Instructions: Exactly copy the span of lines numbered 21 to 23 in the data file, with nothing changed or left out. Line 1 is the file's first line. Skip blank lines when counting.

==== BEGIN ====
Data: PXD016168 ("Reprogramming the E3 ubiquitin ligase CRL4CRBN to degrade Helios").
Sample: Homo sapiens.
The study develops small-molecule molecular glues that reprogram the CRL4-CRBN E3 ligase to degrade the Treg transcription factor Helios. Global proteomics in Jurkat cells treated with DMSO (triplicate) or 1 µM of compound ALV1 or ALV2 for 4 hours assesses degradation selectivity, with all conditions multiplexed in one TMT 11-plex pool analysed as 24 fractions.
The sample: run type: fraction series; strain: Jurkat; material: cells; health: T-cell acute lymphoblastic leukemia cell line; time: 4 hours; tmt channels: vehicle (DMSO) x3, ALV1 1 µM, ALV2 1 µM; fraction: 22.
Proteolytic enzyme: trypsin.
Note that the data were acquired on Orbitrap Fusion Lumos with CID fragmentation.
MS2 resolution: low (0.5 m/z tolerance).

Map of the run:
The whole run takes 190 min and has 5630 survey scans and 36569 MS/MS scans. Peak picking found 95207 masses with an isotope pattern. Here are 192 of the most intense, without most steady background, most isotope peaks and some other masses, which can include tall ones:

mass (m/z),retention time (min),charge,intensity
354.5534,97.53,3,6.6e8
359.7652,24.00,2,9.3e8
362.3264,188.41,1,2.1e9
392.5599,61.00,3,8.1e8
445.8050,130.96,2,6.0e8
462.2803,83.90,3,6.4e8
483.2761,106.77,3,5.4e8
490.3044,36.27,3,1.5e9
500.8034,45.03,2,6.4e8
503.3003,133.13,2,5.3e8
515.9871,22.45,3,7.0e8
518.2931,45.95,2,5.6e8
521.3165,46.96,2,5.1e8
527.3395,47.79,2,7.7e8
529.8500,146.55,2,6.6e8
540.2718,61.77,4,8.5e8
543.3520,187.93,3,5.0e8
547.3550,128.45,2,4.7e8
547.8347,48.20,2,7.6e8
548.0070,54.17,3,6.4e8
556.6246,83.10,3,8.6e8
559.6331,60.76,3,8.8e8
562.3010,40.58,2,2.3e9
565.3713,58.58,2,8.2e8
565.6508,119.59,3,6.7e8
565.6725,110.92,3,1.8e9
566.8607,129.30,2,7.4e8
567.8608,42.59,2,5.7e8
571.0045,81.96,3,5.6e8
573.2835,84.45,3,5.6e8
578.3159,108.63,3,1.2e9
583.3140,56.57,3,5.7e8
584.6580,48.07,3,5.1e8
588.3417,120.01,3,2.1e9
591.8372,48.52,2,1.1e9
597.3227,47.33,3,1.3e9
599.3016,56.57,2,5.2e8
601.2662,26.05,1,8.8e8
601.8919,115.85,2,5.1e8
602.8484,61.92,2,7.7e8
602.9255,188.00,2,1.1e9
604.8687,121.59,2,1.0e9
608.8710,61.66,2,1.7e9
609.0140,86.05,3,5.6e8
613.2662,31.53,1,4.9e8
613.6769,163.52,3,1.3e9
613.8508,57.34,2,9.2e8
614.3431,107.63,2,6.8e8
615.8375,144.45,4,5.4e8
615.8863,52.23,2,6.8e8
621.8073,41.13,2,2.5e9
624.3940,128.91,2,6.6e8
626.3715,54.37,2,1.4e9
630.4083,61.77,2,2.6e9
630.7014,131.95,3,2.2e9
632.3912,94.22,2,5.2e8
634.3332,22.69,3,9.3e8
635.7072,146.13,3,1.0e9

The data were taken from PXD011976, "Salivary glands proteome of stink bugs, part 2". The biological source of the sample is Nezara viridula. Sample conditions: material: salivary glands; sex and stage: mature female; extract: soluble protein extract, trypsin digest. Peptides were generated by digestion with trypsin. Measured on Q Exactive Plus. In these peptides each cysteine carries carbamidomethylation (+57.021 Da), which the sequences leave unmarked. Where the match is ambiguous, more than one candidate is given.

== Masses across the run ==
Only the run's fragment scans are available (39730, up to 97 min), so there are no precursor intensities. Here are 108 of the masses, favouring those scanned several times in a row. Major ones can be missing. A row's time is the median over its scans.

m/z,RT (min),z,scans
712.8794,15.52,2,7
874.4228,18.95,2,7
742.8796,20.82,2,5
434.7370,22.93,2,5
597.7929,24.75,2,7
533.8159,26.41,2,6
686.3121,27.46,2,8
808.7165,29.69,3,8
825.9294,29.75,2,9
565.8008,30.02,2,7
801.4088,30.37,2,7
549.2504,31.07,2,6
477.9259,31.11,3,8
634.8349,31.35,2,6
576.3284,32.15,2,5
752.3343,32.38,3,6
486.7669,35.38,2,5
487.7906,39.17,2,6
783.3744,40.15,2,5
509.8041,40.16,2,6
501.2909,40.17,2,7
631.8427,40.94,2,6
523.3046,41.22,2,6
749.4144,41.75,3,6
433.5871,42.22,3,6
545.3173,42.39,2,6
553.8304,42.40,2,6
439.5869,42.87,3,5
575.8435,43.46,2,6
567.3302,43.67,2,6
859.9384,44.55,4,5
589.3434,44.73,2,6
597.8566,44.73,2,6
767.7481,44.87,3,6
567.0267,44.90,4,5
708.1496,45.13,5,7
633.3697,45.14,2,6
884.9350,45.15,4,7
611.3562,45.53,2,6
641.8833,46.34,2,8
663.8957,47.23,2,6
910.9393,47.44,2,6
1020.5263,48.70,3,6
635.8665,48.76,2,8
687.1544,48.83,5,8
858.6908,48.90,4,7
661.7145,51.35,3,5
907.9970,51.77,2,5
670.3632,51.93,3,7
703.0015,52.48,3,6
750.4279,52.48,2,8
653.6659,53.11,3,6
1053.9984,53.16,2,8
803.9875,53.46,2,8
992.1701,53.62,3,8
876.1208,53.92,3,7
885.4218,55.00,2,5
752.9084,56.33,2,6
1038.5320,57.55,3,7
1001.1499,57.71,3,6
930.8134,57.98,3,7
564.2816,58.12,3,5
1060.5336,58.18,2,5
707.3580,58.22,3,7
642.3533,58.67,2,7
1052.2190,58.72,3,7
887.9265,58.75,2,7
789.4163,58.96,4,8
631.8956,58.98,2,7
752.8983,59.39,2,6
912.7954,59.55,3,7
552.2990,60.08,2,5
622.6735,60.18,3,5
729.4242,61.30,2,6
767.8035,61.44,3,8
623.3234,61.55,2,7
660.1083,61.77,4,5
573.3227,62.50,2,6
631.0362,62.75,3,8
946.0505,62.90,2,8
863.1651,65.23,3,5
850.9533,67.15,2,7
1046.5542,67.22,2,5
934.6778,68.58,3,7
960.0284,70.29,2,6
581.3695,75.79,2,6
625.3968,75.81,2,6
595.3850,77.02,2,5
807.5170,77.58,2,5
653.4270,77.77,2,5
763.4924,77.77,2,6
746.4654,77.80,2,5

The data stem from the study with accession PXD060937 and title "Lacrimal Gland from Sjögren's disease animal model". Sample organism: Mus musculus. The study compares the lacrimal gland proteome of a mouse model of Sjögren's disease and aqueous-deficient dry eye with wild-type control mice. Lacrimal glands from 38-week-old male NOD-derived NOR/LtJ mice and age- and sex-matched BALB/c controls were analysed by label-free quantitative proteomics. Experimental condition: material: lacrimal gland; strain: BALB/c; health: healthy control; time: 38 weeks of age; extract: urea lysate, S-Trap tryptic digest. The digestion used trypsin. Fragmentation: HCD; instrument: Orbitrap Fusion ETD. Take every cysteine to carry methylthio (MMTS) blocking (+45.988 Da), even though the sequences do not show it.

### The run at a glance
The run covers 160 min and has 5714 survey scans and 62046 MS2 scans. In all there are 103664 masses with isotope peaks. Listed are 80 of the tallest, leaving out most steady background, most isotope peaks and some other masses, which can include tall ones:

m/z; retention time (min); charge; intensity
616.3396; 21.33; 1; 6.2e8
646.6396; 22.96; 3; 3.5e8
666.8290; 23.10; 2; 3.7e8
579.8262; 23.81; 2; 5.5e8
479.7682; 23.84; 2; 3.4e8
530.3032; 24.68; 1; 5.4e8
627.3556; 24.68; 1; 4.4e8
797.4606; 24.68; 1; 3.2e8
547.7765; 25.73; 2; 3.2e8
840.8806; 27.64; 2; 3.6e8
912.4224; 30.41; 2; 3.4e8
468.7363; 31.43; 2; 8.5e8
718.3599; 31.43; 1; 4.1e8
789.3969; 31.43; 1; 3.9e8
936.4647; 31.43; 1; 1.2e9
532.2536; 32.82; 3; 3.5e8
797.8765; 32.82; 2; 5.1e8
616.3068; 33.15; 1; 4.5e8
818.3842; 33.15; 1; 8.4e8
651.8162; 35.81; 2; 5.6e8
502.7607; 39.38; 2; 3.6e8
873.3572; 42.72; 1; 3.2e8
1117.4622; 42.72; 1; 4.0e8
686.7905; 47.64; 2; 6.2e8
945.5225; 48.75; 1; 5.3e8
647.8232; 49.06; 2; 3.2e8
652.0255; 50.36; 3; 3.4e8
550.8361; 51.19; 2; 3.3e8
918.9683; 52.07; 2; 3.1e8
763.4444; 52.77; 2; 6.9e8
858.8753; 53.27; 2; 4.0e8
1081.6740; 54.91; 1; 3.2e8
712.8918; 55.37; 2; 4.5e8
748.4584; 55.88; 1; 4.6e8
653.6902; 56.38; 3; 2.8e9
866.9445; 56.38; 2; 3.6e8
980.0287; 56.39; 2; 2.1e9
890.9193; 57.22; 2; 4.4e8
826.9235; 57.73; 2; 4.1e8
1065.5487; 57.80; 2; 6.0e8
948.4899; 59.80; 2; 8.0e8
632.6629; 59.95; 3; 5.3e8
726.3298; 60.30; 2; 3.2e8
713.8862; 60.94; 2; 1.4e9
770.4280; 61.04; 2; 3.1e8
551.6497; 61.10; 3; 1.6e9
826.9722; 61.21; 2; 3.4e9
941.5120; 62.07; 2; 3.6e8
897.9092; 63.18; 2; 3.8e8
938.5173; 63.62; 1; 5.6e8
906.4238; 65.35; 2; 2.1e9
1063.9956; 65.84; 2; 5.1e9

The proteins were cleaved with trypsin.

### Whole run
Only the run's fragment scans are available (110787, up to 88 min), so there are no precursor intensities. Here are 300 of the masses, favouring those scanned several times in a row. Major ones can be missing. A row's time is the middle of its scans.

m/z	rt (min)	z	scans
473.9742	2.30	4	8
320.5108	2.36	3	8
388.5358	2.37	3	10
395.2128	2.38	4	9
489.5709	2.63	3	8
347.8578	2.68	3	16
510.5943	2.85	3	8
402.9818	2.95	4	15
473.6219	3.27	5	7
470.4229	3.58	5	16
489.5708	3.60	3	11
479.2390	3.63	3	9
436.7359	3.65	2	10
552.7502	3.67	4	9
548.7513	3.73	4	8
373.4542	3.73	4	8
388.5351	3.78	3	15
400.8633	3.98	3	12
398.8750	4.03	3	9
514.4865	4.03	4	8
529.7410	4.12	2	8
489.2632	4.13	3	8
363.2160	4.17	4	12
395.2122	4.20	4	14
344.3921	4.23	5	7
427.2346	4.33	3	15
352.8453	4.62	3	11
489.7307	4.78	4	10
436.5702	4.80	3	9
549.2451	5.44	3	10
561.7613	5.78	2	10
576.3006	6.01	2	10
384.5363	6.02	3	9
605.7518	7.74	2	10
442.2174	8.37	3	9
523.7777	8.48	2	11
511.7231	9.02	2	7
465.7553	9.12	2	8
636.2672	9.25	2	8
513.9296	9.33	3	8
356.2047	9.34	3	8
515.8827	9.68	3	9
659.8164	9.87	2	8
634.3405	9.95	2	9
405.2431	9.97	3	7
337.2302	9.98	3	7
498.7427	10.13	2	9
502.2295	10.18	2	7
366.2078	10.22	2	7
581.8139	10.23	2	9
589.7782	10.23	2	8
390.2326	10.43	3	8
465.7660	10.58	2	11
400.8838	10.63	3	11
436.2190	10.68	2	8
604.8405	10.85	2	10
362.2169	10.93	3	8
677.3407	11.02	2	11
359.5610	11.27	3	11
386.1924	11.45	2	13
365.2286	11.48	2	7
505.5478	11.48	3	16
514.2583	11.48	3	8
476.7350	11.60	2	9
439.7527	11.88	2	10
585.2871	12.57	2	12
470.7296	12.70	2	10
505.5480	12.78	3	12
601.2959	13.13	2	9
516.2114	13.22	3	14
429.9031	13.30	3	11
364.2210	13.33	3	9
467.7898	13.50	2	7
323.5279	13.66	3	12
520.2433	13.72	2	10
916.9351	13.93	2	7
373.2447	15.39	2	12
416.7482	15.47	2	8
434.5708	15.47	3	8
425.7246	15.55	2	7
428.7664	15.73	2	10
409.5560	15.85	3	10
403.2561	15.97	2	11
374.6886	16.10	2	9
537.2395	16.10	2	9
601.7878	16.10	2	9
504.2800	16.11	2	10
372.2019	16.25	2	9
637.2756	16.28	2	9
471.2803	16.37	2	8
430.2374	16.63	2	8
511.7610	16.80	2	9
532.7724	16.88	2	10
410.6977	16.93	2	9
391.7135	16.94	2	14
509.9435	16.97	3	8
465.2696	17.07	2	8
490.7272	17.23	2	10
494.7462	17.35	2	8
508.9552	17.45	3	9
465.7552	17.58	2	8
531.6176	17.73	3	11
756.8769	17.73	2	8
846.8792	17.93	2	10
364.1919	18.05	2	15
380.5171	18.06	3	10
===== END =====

515.9871,22.45,3,7.0e8
518.2931,45.95,2,5.6e8
521.3165,46.96,2,5.1e8